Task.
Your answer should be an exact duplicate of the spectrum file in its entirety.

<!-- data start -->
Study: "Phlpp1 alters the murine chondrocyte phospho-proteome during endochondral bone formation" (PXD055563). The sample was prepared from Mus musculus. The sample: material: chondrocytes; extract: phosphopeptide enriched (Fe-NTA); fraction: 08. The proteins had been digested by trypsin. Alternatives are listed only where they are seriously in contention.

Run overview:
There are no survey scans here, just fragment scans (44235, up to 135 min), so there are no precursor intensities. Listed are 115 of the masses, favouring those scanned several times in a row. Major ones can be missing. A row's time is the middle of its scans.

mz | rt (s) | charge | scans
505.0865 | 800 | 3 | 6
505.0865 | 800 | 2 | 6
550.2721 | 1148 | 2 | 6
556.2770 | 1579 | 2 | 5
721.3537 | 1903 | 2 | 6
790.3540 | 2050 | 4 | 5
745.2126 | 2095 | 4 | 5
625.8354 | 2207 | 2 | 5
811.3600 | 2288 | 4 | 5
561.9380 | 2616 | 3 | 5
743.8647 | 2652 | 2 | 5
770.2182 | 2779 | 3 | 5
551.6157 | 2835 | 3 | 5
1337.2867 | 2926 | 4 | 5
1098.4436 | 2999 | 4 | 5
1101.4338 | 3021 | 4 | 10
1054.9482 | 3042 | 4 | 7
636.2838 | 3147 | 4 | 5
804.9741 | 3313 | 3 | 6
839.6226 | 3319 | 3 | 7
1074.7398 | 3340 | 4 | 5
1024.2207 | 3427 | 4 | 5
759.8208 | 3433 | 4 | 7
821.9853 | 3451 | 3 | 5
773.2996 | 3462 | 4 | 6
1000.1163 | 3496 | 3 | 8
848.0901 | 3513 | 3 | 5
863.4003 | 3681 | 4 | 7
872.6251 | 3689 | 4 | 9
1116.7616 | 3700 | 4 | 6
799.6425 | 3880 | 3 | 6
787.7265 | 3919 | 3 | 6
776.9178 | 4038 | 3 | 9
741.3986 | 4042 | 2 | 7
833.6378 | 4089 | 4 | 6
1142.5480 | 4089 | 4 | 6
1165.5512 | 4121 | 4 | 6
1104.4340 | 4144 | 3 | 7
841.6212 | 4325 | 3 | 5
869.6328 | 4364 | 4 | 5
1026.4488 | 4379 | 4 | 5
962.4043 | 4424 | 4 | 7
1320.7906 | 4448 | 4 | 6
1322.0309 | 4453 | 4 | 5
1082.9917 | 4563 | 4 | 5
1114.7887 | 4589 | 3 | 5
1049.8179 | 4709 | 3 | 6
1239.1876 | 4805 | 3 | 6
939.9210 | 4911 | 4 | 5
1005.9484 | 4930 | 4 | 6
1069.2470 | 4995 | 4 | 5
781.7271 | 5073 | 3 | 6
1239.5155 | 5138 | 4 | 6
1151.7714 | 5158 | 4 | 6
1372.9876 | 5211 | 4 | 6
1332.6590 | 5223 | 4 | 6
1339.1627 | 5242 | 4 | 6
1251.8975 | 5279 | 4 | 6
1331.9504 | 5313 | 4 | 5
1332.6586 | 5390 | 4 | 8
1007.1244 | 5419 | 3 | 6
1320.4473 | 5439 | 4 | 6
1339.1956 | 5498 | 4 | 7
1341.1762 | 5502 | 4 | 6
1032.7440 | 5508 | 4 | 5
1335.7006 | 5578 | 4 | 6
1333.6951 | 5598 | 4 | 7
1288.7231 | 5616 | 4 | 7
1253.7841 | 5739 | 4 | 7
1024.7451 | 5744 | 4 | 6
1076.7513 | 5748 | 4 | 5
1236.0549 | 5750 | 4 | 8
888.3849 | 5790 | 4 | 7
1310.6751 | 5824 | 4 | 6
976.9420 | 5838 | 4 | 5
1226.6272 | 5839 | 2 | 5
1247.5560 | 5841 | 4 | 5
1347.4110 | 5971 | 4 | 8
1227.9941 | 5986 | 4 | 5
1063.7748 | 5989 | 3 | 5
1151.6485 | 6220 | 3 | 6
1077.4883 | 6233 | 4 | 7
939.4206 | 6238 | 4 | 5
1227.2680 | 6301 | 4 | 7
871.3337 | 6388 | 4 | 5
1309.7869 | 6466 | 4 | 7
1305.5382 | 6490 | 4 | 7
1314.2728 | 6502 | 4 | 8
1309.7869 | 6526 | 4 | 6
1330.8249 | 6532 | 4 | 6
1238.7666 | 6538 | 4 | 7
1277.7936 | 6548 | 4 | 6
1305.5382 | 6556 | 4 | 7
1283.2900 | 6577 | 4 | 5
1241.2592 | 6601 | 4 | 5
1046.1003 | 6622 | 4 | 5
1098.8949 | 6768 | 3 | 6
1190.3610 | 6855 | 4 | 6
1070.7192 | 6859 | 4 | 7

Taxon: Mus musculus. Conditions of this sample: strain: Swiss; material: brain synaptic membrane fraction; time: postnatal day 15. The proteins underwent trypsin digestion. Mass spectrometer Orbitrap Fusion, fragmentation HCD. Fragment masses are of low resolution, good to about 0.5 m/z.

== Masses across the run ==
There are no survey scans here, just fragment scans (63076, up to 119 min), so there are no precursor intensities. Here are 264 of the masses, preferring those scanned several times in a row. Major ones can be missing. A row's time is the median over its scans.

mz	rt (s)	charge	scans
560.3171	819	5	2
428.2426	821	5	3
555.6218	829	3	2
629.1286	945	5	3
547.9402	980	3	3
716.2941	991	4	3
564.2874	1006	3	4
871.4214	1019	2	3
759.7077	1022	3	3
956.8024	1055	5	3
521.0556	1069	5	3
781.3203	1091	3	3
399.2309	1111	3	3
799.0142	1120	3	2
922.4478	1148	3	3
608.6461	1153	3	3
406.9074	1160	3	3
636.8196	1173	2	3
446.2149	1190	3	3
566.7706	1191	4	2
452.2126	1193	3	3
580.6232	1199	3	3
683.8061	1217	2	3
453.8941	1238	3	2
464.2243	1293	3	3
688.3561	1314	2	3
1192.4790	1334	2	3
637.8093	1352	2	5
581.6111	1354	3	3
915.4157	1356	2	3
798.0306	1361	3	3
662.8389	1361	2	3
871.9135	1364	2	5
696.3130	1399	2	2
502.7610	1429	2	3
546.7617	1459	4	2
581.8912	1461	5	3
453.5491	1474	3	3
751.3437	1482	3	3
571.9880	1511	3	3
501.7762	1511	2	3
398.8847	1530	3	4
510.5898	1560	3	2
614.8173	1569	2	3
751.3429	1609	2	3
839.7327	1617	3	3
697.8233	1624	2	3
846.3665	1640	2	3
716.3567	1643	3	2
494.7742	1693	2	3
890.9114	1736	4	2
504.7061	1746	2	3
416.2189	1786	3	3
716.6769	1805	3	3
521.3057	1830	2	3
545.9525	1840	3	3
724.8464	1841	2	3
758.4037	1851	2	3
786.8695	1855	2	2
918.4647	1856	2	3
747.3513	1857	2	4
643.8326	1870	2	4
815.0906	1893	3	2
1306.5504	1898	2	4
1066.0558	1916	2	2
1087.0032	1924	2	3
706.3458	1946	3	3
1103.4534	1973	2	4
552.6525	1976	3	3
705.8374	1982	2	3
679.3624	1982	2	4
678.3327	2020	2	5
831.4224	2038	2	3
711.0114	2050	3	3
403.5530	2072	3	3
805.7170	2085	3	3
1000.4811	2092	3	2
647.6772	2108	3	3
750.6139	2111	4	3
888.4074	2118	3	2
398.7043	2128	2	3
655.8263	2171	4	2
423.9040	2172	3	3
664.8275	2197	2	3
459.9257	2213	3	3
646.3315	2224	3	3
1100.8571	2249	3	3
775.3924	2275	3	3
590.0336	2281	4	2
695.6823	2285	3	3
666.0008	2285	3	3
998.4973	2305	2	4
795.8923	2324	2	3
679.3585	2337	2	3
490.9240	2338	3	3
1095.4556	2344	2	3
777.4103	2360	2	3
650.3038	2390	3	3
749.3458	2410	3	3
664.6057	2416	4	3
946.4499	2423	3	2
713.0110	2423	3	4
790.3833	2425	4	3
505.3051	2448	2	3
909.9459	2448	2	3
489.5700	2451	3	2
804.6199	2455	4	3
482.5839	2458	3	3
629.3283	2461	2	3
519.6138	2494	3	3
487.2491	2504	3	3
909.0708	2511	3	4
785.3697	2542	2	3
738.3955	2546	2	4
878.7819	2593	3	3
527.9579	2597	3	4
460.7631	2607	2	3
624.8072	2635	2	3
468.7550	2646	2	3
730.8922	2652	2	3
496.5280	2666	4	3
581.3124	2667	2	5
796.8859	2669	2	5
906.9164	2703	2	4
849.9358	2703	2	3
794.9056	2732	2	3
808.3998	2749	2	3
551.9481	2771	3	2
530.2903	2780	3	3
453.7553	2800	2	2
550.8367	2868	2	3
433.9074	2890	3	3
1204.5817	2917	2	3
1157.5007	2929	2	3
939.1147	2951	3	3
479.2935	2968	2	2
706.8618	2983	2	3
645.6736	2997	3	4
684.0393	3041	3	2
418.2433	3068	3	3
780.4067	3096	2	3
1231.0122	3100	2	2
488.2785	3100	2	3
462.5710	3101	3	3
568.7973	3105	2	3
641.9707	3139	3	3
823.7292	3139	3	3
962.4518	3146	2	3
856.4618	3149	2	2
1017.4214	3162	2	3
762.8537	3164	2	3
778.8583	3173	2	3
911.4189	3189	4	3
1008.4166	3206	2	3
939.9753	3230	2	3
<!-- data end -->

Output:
Study: "Phlpp1 alters the murine chondrocyte phospho-proteome during endochondral bone formation" (PXD055563). The sample was prepared from Mus musculus. The sample: material: chondrocytes; extract: phosphopeptide enriched (Fe-NTA); fraction: 08. The proteins had been digested by trypsin. Alternatives are listed only where they are seriously in contention.

Run overview:
There are no survey scans here, just fragment scans (44235, up to 135 min), so there are no precursor intensities. Listed are 115 of the masses, favouring those scanned several times in a row. Major ones can be missing. A row's time is the middle of its scans.

mz | rt (s) | charge | scans
505.0865 | 800 | 3 | 6
505.0865 | 800 | 2 | 6
550.2721 | 1148 | 2 | 6
556.2770 | 1579 | 2 | 5
721.3537 | 1903 | 2 | 6
790.3540 | 2050 | 4 | 5
745.2126 | 2095 | 4 | 5
625.8354 | 2207 | 2 | 5
811.3600 | 2288 | 4 | 5
561.9380 | 2616 | 3 | 5
743.8647 | 2652 | 2 | 5
770.2182 | 2779 | 3 | 5
551.6157 | 2835 | 3 | 5
1337.2867 | 2926 | 4 | 5
1098.4436 | 2999 | 4 | 5
1101.4338 | 3021 | 4 | 10
1054.9482 | 3042 | 4 | 7
636.2838 | 3147 | 4 | 5
804.9741 | 3313 | 3 | 6
839.6226 | 3319 | 3 | 7
1074.7398 | 3340 | 4 | 5
1024.2207 | 3427 | 4 | 5
759.8208 | 3433 | 4 | 7
821.9853 | 3451 | 3 | 5
773.2996 | 3462 | 4 | 6
1000.1163 | 3496 | 3 | 8
848.0901 | 3513 | 3 | 5
863.4003 | 3681 | 4 | 7
872.6251 | 3689 | 4 | 9
1116.7616 | 3700 | 4 | 6
799.6425 | 3880 | 3 | 6
787.7265 | 3919 | 3 | 6
776.9178 | 4038 | 3 | 9
741.3986 | 4042 | 2 | 7
833.6378 | 4089 | 4 | 6
1142.5480 | 4089 | 4 | 6
1165.5512 | 4121 | 4 | 6
1104.4340 | 4144 | 3 | 7
841.6212 | 4325 | 3 | 5
869.6328 | 4364 | 4 | 5
1026.4488 | 4379 | 4 | 5
962.4043 | 4424 | 4 | 7
1320.7906 | 4448 | 4 | 6
1322.0309 | 4453 | 4 | 5
1082.9917 | 4563 | 4 | 5
1114.7887 | 4589 | 3 | 5
1049.8179 | 4709 | 3 | 6
1239.1876 | 4805 | 3 | 6
939.9210 | 4911 | 4 | 5
1005.9484 | 4930 | 4 | 6
1069.2470 | 4995 | 4 | 5
781.7271 | 5073 | 3 | 6
1239.5155 | 5138 | 4 | 6
1151.7714 | 5158 | 4 | 6
1372.9876 | 5211 | 4 | 6
1332.6590 | 5223 | 4 | 6
1339.1627 | 5242 | 4 | 6
1251.8975 | 5279 | 4 | 6
1331.9504 | 5313 | 4 | 5
1332.6586 | 5390 | 4 | 8
1007.1244 | 5419 | 3 | 6
1320.4473 | 5439 | 4 | 6
1339.1956 | 5498 | 4 | 7
1341.1762 | 5502 | 4 | 6
1032.7440 | 5508 | 4 | 5
1335.7006 | 5578 | 4 | 6
1333.6951 | 5598 | 4 | 7
1288.7231 | 5616 | 4 | 7
1253.7841 | 5739 | 4 | 7
1024.7451 | 5744 | 4 | 6
1076.7513 | 5748 | 4 | 5
1236.0549 | 5750 | 4 | 8
888.3849 | 5790 | 4 | 7
1310.6751 | 5824 | 4 | 6
976.9420 | 5838 | 4 | 5
1226.6272 | 5839 | 2 | 5
1247.5560 | 5841 | 4 | 5
1347.4110 | 5971 | 4 | 8
1227.9941 | 5986 | 4 | 5
1063.7748 | 5989 | 3 | 5
1151.6485 | 6220 | 3 | 6
1077.4883 | 6233 | 4 | 7
939.4206 | 6238 | 4 | 5
1227.2680 | 6301 | 4 | 7
871.3337 | 6388 | 4 | 5
1309.7869 | 6466 | 4 | 7
1305.5382 | 6490 | 4 | 7
1314.2728 | 6502 | 4 | 8
1309.7869 | 6526 | 4 | 6
1330.8249 | 6532 | 4 | 6
1238.7666 | 6538 | 4 | 7
1277.7936 | 6548 | 4 | 6
1305.5382 | 6556 | 4 | 7
1283.2900 | 6577 | 4 | 5
1241.2592 | 6601 | 4 | 5
1046.1003 | 6622 | 4 | 5
1098.8949 | 6768 | 3 | 6
1190.3610 | 6855 | 4 | 6
1070.7192 | 6859 | 4 | 7

Taxon: Mus musculus. Conditions of this sample: strain: Swiss; material: brain synaptic membrane fraction; time: postnatal day 15. The proteins underwent trypsin digestion. Mass spectrometer Orbitrap Fusion, fragmentation HCD. Fragment masses are of low resolution, good to about 0.5 m/z.

== Masses across the run ==
There are no survey scans here, just fragment scans (63076, up to 119 min), so there are no precursor intensities. Here are 264 of the masses, preferring those scanned several times in a row. Major ones can be missing. A row's time is the median over its scans.

mz	rt (s)	charge	scans
560.3171	819	5	2
428.2426	821	5	3
555.6218	829	3	2
629.1286	945	5	3
547.9402	980	3	3
716.2941	991	4	3
564.2874	1006	3	4
871.4214	1019	2	3
759.7077	1022	3	3
956.8024	1055	5	3
521.0556	1069	5	3
781.3203	1091	3	3
399.2309	1111	3	3
799.0142	1120	3	2
922.4478	1148	3	3
608.6461	1153	3	3
406.9074	1160	3	3
636.8196	1173	2	3
446.2149	1190	3	3
566.7706	1191	4	2
452.2126	1193	3	3
580.6232	1199	3	3
683.8061	1217	2	3
453.8941	1238	3	2
464.2243	1293	3	3
688.3561	1314	2	3
1192.4790	1334	2	3
637.8093	1352	2	5
581.6111	1354	3	3
915.4157	1356	2	3
798.0306	1361	3	3
662.8389	1361	2	3
871.9135	1364	2	5
696.3130	1399	2	2
502.7610	1429	2	3
546.7617	1459	4	2
581.8912	1461	5	3
453.5491	1474	3	3
751.3437	1482	3	3
571.9880	1511	3	3
501.7762	1511	2	3
398.8847	1530	3	4
510.5898	1560	3	2
614.8173	1569	2	3
751.3429	1609	2	3
839.7327	1617	3	3
697.8233	1624	2	3
846.3665	1640	2	3
716.3567	1643	3	2
494.7742	1693	2	3
890.9114	1736	4	2
504.7061	1746	2	3
416.2189	1786	3	3
716.6769	1805	3	3
521.3057	1830	2	3
545.9525	1840	3	3
724.8464	1841	2	3
758.4037	1851	2	3
786.8695	1855	2	2
918.4647	1856	2	3
747.3513	1857	2	4
643.8326	1870	2	4
815.0906	1893	3	2
1306.5504	1898	2	4
1066.0558	1916	2	2
1087.0032	1924	2	3
706.3458	1946	3	3
1103.4534	1973	2	4
552.6525	1976	3	3
705.8374	1982	2	3
679.3624	1982	2	4
678.3327	2020	2	5
831.4224	2038	2	3
711.0114	2050	3	3
403.5530	2072	3	3
805.7170	2085	3	3
1000.4811	2092	3	2
647.6772	2108	3	3
750.6139	2111	4	3
888.4074	2118	3	2
398.7043	2128	2	3
655.8263	2171	4	2
423.9040	2172	3	3
664.8275	2197	2	3
459.9257	2213	3	3
646.3315	2224	3	3
1100.8571	2249	3	3
775.3924	2275	3	3
590.0336	2281	4	2
695.6823	2285	3	3
666.0008	2285	3	3
998.4973	2305	2	4
795.8923	2324	2	3
679.3585	2337	2	3
490.9240	2338	3	3
1095.4556	2344	2	3
777.4103	2360	2	3
650.3038	2390	3	3
749.3458	2410	3	3
664.6057	2416	4	3
946.4499	2423	3	2
713.0110	2423	3	4
790.3833	2425	4	3
505.3051	2448	2	3
909.9459	2448	2	3
489.5700	2451	3	2
804.6199	2455	4	3
482.5839	2458	3	3
629.3283	2461	2	3
519.6138	2494	3	3
487.2491	2504	3	3
909.0708	2511	3	4
785.3697	2542	2	3
738.3955	2546	2	4
878.7819	2593	3	3
527.9579	2597	3	4
460.7631	2607	2	3
624.8072	2635	2	3
468.7550	2646	2	3
730.8922	2652	2	3
496.5280	2666	4	3
581.3124	2667	2	5
796.8859	2669	2	5
906.9164	2703	2	4
849.9358	2703	2	3
794.9056	2732	2	3
808.3998	2749	2	3
551.9481	2771	3	2
530.2903	2780	3	3
453.7553	2800	2	2
550.8367	2868	2	3
433.9074	2890	3	3
1204.5817	2917	2	3
1157.5007	2929	2	3
939.1147	2951	3	3
479.2935	2968	2	2
706.8618	2983	2	3
645.6736	2997	3	4
684.0393	3041	3	2
418.2433	3068	3	3
780.4067	3096	2	3
1231.0122	3100	2	2
488.2785	3100	2	3
462.5710	3101	3	3
568.7973	3105	2	3
641.9707	3139	3	3
823.7292	3139	3	3
962.4518	3146	2	3
856.4618	3149	2	2
1017.4214	3162	2	3
762.8537	3164	2	3
778.8583	3173	2	3
911.4189	3189	4	3
1008.4166	3206	2	3
939.9753	3230	2	3